The first part of today’s demo illustrated how quickly fire ravages a room and its contents, while the second part showed the quick, lifesaving benefits of home fire sprinklers. The differences were stark.
During the burn the smoke alarm sounded six seconds after flames appeared. By one minute and fifty five seconds the room was fully engulfed. Quincy firefighters quickly extinguished the fire. In the sprinklered room, the story began in much the same way with the smoke alarm activating at the same time, but at 10 seconds the fire sprinkler began to douse the fire. Attendees witnessed two identical rooms with identical contents set on fire with very different outcomes.
Less than two minutes to escape a home is vastly different from the 15 minutes that people had to get out of a burning home back in 1980. In the past, rooms featured older style construction and furnishings that consisted of solid, larger dimension lumber that withstood fire longer than the unprotected lightweight manufactured materials present in homes now. Today’s lightweight construction and modern upholstered furniture burn faster and release twice as much heat compared to “ordinary” combustibles like wood, paper, wool and linen. Larger open spaces in residences are also exacerbating fires because flames have more opportunity to breathe and spread quickly.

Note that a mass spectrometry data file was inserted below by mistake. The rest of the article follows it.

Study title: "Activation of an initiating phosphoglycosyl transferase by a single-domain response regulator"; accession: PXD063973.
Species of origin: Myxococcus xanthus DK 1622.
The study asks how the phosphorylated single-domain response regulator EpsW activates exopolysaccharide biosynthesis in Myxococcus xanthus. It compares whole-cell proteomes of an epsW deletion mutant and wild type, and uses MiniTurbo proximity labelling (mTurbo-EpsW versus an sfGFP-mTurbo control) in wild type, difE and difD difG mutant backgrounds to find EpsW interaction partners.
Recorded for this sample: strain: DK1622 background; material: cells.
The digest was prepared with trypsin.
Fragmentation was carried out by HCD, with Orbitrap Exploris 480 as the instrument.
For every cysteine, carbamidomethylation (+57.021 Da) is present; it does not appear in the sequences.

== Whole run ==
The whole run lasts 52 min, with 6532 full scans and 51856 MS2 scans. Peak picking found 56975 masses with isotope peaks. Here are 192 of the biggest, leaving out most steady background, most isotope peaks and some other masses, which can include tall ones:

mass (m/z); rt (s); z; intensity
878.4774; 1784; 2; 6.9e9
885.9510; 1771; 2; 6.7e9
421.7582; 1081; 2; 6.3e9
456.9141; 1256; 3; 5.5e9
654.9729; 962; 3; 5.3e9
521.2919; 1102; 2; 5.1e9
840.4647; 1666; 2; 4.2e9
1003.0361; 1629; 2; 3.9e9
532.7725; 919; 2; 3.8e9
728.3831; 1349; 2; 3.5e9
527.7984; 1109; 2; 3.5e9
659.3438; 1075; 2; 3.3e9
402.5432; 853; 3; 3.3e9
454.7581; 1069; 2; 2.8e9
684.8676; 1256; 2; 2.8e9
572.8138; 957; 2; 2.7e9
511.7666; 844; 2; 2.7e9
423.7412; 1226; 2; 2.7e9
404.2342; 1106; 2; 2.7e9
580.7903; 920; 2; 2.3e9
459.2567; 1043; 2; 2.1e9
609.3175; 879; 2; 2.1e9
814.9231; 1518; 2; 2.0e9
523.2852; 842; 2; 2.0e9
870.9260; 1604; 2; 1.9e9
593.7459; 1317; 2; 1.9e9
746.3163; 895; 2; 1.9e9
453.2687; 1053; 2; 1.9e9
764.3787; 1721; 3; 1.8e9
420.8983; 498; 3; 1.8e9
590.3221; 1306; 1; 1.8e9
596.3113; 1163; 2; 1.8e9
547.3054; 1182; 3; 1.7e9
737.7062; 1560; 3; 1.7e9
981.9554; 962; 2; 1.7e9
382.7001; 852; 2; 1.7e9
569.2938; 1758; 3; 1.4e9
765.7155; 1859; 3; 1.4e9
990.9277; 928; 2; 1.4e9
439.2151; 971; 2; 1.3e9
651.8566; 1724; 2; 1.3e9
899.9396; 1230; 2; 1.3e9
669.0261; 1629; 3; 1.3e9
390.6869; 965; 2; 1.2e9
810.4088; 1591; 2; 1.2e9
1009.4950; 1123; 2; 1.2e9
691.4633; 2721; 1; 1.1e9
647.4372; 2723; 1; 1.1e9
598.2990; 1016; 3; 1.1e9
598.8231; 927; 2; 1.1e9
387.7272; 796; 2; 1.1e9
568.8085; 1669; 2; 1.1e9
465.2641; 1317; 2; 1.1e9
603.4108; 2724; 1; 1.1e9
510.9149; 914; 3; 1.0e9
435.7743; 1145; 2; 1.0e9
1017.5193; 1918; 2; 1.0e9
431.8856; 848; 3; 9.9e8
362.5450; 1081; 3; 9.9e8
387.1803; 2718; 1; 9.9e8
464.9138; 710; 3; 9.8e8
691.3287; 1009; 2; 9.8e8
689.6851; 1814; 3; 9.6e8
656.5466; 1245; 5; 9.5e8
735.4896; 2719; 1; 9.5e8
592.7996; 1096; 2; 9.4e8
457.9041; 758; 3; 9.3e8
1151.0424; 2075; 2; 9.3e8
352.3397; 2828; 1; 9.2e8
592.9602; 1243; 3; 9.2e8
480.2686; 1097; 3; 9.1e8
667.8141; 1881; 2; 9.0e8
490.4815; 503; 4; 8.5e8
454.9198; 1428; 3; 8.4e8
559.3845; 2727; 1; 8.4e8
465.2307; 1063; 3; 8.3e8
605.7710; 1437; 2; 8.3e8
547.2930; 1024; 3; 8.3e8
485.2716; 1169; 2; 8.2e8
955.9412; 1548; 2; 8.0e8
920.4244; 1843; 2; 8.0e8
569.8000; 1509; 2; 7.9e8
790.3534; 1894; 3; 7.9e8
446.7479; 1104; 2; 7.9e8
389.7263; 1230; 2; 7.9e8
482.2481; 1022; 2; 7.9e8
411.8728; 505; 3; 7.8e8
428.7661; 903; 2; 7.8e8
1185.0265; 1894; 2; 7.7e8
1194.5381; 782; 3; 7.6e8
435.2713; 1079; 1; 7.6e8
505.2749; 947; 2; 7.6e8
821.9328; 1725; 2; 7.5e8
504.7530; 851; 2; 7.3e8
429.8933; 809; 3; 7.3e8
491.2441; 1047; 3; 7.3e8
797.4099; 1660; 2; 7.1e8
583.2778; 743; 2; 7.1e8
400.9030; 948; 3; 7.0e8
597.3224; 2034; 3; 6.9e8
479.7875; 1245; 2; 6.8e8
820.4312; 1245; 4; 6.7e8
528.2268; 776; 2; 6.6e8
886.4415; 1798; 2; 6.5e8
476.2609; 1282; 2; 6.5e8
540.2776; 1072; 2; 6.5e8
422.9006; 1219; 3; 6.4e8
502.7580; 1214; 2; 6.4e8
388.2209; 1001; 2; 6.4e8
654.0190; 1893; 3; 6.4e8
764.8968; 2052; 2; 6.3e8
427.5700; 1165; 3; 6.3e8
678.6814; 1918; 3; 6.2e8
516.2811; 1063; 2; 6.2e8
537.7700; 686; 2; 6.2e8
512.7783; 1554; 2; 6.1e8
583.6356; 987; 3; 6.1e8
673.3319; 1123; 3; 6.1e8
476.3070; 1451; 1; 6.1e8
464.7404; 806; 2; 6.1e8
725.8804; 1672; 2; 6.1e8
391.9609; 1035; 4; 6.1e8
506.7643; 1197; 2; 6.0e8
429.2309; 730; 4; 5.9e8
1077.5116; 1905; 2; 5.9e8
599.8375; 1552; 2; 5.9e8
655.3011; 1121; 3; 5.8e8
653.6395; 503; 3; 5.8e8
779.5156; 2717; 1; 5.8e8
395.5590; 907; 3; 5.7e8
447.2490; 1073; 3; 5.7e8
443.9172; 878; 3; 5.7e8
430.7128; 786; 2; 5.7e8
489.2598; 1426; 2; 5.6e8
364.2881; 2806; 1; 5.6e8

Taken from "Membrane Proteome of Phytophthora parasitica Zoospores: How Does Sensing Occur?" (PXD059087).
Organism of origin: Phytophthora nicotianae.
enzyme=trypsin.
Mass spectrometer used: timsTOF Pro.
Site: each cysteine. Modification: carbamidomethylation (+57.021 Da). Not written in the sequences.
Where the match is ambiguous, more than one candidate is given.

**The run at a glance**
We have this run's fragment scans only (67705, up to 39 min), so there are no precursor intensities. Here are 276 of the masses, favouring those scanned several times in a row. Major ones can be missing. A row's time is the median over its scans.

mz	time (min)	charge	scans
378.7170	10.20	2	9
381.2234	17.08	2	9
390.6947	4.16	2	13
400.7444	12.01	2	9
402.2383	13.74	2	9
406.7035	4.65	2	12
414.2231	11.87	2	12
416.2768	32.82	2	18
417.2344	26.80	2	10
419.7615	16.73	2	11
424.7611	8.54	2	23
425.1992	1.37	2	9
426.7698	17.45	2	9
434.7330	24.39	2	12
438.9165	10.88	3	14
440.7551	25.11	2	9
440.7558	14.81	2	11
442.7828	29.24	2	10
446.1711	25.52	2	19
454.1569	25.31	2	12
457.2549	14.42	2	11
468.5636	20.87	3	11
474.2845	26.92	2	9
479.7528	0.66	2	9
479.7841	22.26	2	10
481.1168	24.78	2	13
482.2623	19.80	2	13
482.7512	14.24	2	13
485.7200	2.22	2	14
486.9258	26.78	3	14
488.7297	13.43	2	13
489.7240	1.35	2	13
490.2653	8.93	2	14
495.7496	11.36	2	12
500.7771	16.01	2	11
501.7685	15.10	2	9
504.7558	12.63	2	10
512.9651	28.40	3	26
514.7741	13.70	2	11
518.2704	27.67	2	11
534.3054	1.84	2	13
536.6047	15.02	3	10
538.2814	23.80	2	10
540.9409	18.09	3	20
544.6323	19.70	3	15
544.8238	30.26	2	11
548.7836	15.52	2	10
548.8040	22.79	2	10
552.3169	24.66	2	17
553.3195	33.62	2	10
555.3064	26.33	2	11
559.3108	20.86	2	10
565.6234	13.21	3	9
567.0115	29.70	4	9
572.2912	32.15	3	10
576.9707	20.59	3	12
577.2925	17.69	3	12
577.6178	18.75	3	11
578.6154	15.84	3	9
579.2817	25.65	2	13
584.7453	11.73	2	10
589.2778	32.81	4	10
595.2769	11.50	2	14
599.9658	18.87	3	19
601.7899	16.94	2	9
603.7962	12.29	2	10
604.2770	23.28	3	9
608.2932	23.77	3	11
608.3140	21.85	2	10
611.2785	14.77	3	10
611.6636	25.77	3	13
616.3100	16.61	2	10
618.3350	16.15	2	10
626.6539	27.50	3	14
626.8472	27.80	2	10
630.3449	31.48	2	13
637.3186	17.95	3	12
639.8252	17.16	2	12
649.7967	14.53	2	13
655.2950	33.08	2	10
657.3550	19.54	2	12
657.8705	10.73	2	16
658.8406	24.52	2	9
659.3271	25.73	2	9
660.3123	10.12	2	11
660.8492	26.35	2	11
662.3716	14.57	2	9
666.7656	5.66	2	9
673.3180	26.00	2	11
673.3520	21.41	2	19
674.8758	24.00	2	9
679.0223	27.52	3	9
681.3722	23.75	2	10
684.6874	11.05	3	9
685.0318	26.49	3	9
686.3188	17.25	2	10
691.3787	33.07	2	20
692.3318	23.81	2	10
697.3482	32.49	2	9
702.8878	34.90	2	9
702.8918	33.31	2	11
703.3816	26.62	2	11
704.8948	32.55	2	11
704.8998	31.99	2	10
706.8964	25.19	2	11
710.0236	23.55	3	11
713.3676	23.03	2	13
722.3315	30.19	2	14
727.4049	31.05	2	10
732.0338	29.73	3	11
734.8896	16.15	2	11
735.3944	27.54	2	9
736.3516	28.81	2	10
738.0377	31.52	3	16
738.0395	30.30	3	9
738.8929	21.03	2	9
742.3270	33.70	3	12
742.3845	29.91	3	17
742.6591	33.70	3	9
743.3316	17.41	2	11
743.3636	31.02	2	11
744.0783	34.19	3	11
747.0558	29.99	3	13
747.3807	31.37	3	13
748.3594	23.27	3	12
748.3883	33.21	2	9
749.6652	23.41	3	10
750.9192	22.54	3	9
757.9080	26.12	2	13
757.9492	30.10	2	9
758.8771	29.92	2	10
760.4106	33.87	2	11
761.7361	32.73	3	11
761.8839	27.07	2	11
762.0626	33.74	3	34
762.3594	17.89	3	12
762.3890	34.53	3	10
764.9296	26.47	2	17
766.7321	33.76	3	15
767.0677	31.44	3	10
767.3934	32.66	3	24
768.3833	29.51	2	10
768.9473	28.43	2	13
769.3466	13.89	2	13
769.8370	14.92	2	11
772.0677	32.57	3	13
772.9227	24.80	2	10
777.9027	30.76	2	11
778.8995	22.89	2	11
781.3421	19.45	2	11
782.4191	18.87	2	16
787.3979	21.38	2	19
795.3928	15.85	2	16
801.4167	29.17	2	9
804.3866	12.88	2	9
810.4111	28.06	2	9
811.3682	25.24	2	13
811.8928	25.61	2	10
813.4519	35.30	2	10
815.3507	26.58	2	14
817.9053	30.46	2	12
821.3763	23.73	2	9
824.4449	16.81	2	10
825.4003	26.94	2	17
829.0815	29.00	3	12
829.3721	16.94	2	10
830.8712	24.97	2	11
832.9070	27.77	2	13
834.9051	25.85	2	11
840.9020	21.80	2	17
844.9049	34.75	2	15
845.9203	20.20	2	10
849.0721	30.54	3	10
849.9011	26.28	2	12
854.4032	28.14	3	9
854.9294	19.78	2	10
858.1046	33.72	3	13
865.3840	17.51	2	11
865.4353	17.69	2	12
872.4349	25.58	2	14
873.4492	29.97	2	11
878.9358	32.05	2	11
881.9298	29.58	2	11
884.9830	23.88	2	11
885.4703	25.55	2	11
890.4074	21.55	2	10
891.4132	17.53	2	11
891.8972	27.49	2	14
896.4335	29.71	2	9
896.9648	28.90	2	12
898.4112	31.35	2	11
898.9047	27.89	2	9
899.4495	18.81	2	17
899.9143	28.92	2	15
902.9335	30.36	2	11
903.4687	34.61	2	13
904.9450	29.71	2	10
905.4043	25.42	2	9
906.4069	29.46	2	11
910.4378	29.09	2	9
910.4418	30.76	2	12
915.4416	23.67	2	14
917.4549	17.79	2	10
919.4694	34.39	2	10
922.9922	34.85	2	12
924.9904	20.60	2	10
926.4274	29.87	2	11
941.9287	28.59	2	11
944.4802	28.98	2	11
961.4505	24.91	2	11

Quincy firefighter demonstrates all is good, thanks to sprinklers, just 10 seconds after fire started.
U.S. fire departments responded to an estimated 1,319,500 fires in 2017 which caused 3,400 civilian deaths. Roughly 80 percent of these fires occurred in the home - the very place people feel most safe. When sprinklers were present, the likelihood of dying in a home fire decreased by about 85 percent, and 97 percent of the time the fires were kept to the room of origin.